Stellantis NV, owner of the Jeep and Ram brands, is setting up a business unit focused on electric-vehicle charging as it prepares to roll out new fully electric models in the US next year.
The unit, called Free2move Charge, will take a page from Tesla Inc.’s playbook by selling energy storage and charging equipment to plug-in owners and businesses. A smartphone app will offer route-planning and aggregate available charge points to simplify the search for a battery top up.
Free2move is one of many automaker initiatives created to speed up adoption of EVs in the US, where the charging network can be fragmented and unreliable.
“Public charging is not in great shape in US — it’s a top reason why people don’t consider the BEV (battery electric vehicle), and when they own a BEV, it’s the top reason they’re dissatisfied,” said Ricardo Stamatti, senior vice president of Free2move Charge, on a call with reporters.
Other EV makers, including Ford Motor Co. and General Motors Co., have agreed to adopt their vehicles to Tesla’s charging technology to give customers access to the largest, fastest and most reliable network. GM also set up its own energy business last fall to compete with Tesla’s solar and Powerwall business.
Tesla, which uses the so-called North American Charging Standard, runs a global network of 45,000 Superchargers, which can add up to 200 miles (322 kilometers) of range in just 15 minutes. Stellantis is “still evaluating” the NACS standard and will have “more to share soon,” according to Stamatti.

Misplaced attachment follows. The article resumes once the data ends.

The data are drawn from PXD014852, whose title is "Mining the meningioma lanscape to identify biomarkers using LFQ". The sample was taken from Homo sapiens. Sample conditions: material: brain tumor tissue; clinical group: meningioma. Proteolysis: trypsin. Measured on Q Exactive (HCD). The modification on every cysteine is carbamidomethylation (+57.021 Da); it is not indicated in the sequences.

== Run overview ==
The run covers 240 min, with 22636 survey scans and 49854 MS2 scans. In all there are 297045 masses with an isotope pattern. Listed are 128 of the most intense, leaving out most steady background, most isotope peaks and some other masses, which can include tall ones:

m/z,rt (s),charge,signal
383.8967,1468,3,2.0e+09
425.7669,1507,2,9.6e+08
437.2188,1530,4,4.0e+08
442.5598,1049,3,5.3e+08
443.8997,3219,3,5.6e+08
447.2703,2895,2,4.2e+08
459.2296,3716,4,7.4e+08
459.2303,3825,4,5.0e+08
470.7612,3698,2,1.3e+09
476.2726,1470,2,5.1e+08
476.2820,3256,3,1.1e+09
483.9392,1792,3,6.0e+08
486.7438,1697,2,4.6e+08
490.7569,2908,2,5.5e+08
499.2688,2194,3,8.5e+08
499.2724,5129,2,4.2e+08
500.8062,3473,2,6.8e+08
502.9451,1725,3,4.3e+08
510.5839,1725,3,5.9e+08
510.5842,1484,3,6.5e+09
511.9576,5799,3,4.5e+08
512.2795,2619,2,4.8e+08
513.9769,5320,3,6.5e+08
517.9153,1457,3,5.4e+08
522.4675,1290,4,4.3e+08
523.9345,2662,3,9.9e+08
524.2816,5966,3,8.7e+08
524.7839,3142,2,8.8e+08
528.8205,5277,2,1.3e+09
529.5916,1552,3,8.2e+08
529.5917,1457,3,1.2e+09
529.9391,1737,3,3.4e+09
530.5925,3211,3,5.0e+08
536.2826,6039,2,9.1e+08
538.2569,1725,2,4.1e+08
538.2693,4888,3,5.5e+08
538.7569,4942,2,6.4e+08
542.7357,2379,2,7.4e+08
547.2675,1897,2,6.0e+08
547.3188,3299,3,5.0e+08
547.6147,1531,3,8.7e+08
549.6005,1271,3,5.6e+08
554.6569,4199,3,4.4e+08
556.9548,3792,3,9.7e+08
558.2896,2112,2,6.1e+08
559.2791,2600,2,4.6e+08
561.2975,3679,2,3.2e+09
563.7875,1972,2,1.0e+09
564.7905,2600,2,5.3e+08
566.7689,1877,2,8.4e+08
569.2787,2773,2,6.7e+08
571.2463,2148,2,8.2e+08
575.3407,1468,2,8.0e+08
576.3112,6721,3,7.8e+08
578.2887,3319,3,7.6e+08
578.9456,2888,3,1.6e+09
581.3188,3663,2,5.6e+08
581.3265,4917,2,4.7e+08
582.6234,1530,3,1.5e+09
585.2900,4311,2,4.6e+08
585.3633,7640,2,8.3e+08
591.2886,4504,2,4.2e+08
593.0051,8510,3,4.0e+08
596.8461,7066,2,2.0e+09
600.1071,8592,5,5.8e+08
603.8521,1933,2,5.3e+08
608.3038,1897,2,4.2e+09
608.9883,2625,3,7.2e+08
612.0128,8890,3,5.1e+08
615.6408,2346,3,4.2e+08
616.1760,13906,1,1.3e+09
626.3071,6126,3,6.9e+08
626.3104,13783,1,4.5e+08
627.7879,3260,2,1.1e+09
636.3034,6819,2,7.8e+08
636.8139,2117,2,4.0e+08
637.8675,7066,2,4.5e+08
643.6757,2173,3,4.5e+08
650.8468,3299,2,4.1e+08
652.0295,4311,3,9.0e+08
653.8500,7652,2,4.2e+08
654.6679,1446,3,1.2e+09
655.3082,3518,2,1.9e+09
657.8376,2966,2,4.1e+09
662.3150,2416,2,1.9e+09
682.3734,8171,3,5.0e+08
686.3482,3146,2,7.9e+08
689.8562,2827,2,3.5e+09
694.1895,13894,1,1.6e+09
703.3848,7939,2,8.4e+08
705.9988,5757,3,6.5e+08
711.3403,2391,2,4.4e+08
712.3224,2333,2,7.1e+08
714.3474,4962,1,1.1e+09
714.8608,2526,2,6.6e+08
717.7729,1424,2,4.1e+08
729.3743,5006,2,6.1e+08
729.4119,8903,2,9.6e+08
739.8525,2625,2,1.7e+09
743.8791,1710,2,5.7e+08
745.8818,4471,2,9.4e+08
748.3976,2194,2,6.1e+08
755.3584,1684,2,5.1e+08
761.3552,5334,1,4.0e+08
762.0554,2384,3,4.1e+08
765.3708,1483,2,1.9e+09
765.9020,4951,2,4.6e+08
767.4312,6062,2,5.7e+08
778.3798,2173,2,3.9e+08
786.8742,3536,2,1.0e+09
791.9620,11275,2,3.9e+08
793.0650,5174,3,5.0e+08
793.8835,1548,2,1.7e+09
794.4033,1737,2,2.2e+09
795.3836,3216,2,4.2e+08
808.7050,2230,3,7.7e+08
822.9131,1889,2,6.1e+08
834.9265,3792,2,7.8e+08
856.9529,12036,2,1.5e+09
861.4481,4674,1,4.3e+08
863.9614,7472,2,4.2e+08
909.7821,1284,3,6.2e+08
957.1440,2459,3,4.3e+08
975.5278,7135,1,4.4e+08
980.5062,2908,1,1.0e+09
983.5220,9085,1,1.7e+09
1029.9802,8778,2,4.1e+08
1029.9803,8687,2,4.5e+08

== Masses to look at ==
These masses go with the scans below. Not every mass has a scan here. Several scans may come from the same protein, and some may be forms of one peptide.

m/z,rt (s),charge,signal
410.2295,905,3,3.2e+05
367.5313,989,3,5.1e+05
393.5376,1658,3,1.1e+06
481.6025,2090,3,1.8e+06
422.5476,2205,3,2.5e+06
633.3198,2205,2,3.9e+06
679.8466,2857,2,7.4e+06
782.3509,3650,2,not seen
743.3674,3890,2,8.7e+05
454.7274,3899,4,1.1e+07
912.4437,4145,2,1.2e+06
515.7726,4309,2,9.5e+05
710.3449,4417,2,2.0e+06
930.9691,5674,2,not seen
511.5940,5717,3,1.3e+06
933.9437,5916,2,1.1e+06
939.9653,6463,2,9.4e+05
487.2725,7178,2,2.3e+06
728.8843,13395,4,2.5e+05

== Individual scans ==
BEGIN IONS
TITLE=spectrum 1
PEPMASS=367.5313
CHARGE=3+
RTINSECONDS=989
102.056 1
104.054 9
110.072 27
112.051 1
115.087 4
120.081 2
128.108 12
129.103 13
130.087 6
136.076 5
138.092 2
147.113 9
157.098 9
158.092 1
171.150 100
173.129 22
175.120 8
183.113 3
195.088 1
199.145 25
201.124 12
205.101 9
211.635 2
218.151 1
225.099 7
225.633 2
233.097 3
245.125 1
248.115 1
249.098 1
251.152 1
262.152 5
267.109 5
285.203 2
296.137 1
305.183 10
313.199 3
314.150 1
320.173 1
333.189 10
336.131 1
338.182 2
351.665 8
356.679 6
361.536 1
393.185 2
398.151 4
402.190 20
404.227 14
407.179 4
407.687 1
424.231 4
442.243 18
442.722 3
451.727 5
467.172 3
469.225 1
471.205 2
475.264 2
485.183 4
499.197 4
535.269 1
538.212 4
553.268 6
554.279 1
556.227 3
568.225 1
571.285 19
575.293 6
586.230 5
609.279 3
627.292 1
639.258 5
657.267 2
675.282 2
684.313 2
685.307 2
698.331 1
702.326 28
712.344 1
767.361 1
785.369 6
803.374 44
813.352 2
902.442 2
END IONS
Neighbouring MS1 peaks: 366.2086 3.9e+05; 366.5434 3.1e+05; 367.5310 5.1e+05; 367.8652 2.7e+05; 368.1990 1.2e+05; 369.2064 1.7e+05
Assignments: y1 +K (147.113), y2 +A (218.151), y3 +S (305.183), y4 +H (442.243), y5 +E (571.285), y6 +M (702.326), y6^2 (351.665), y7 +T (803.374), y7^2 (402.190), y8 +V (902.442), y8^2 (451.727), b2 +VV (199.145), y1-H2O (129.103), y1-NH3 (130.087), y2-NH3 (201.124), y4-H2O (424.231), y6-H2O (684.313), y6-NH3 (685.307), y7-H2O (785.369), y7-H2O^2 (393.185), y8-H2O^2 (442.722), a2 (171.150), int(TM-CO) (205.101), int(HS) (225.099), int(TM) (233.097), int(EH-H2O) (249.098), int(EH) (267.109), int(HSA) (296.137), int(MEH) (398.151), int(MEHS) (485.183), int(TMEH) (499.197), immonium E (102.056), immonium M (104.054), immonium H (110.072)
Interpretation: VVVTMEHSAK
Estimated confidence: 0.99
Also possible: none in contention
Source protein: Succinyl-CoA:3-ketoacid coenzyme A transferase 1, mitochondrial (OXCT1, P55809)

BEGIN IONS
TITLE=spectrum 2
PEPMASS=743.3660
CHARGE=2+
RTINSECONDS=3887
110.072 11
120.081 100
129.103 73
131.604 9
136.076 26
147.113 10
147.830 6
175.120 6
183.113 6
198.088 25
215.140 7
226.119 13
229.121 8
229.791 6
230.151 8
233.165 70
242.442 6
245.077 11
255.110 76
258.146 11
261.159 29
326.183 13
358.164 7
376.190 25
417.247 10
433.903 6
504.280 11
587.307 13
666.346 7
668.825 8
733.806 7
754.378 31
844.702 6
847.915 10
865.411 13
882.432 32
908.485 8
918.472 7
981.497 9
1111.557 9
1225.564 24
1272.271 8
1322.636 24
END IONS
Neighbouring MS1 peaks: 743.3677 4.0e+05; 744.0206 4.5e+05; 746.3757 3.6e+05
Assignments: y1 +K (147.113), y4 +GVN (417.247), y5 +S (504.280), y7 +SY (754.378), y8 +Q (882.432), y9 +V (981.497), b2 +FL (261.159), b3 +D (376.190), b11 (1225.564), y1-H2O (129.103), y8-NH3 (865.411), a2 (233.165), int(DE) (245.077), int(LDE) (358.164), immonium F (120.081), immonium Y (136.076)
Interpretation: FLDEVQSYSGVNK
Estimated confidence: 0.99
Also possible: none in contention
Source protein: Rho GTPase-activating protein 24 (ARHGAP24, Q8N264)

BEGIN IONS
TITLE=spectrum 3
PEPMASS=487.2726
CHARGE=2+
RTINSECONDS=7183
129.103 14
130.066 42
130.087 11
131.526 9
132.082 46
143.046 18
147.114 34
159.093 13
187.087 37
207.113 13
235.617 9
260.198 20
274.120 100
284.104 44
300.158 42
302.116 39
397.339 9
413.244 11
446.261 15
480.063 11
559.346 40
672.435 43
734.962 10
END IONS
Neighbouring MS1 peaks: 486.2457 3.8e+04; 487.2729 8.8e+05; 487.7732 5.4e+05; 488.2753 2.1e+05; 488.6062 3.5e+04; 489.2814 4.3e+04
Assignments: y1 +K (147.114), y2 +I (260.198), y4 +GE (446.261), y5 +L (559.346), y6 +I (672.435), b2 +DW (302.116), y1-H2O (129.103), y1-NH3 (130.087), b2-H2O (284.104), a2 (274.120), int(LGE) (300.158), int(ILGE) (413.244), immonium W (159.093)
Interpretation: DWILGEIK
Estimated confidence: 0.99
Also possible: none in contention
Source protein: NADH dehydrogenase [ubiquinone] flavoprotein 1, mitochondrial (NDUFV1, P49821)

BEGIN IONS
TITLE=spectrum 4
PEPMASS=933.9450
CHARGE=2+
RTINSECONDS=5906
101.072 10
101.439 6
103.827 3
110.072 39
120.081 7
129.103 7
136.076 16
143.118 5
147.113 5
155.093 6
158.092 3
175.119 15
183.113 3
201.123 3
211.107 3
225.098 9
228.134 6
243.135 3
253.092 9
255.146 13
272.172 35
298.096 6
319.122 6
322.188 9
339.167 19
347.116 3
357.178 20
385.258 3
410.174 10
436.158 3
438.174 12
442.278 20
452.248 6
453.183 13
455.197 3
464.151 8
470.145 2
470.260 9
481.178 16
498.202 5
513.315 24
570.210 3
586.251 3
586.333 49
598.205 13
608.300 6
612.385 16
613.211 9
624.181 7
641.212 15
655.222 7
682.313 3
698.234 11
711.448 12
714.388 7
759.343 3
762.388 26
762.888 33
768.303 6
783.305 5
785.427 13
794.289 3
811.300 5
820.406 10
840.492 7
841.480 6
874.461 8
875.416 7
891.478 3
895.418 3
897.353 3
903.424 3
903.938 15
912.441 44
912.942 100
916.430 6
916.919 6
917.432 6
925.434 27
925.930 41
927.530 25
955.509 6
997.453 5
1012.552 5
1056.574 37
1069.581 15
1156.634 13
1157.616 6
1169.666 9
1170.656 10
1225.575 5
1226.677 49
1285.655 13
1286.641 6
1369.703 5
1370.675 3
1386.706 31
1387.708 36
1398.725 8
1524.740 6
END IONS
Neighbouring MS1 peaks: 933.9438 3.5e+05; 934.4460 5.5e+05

President Biden has made electric cars a cornerstone of his climate and economic policies, devoting $5 billion to the buildout of a charging network along major roads and $2.5 billion to charging within communities.
“The industry has been fractured and hopefully we can all come together,” Stamatti said.
Free2move Charge will rely on corporate partnerships and direct investments from its venture arm to put the pieces of an EV charging ecosystem together, Stamatti said, without naming specific partners.
Stellantis is rolling out eight new all-electric models to North America next year. It will introduce its first all-electric Jeep SUV in the US, the Recon, an electric version of its three-row Wagoneer and an electric Ram pickup truck.
“It’s about control of the customer experience,” Stamatti said. “If we don’t play a more vertically integrated approach, it’s going to be very hard for us to build and deliver that value to our customers.”
© 2023 Bloomberg L.P.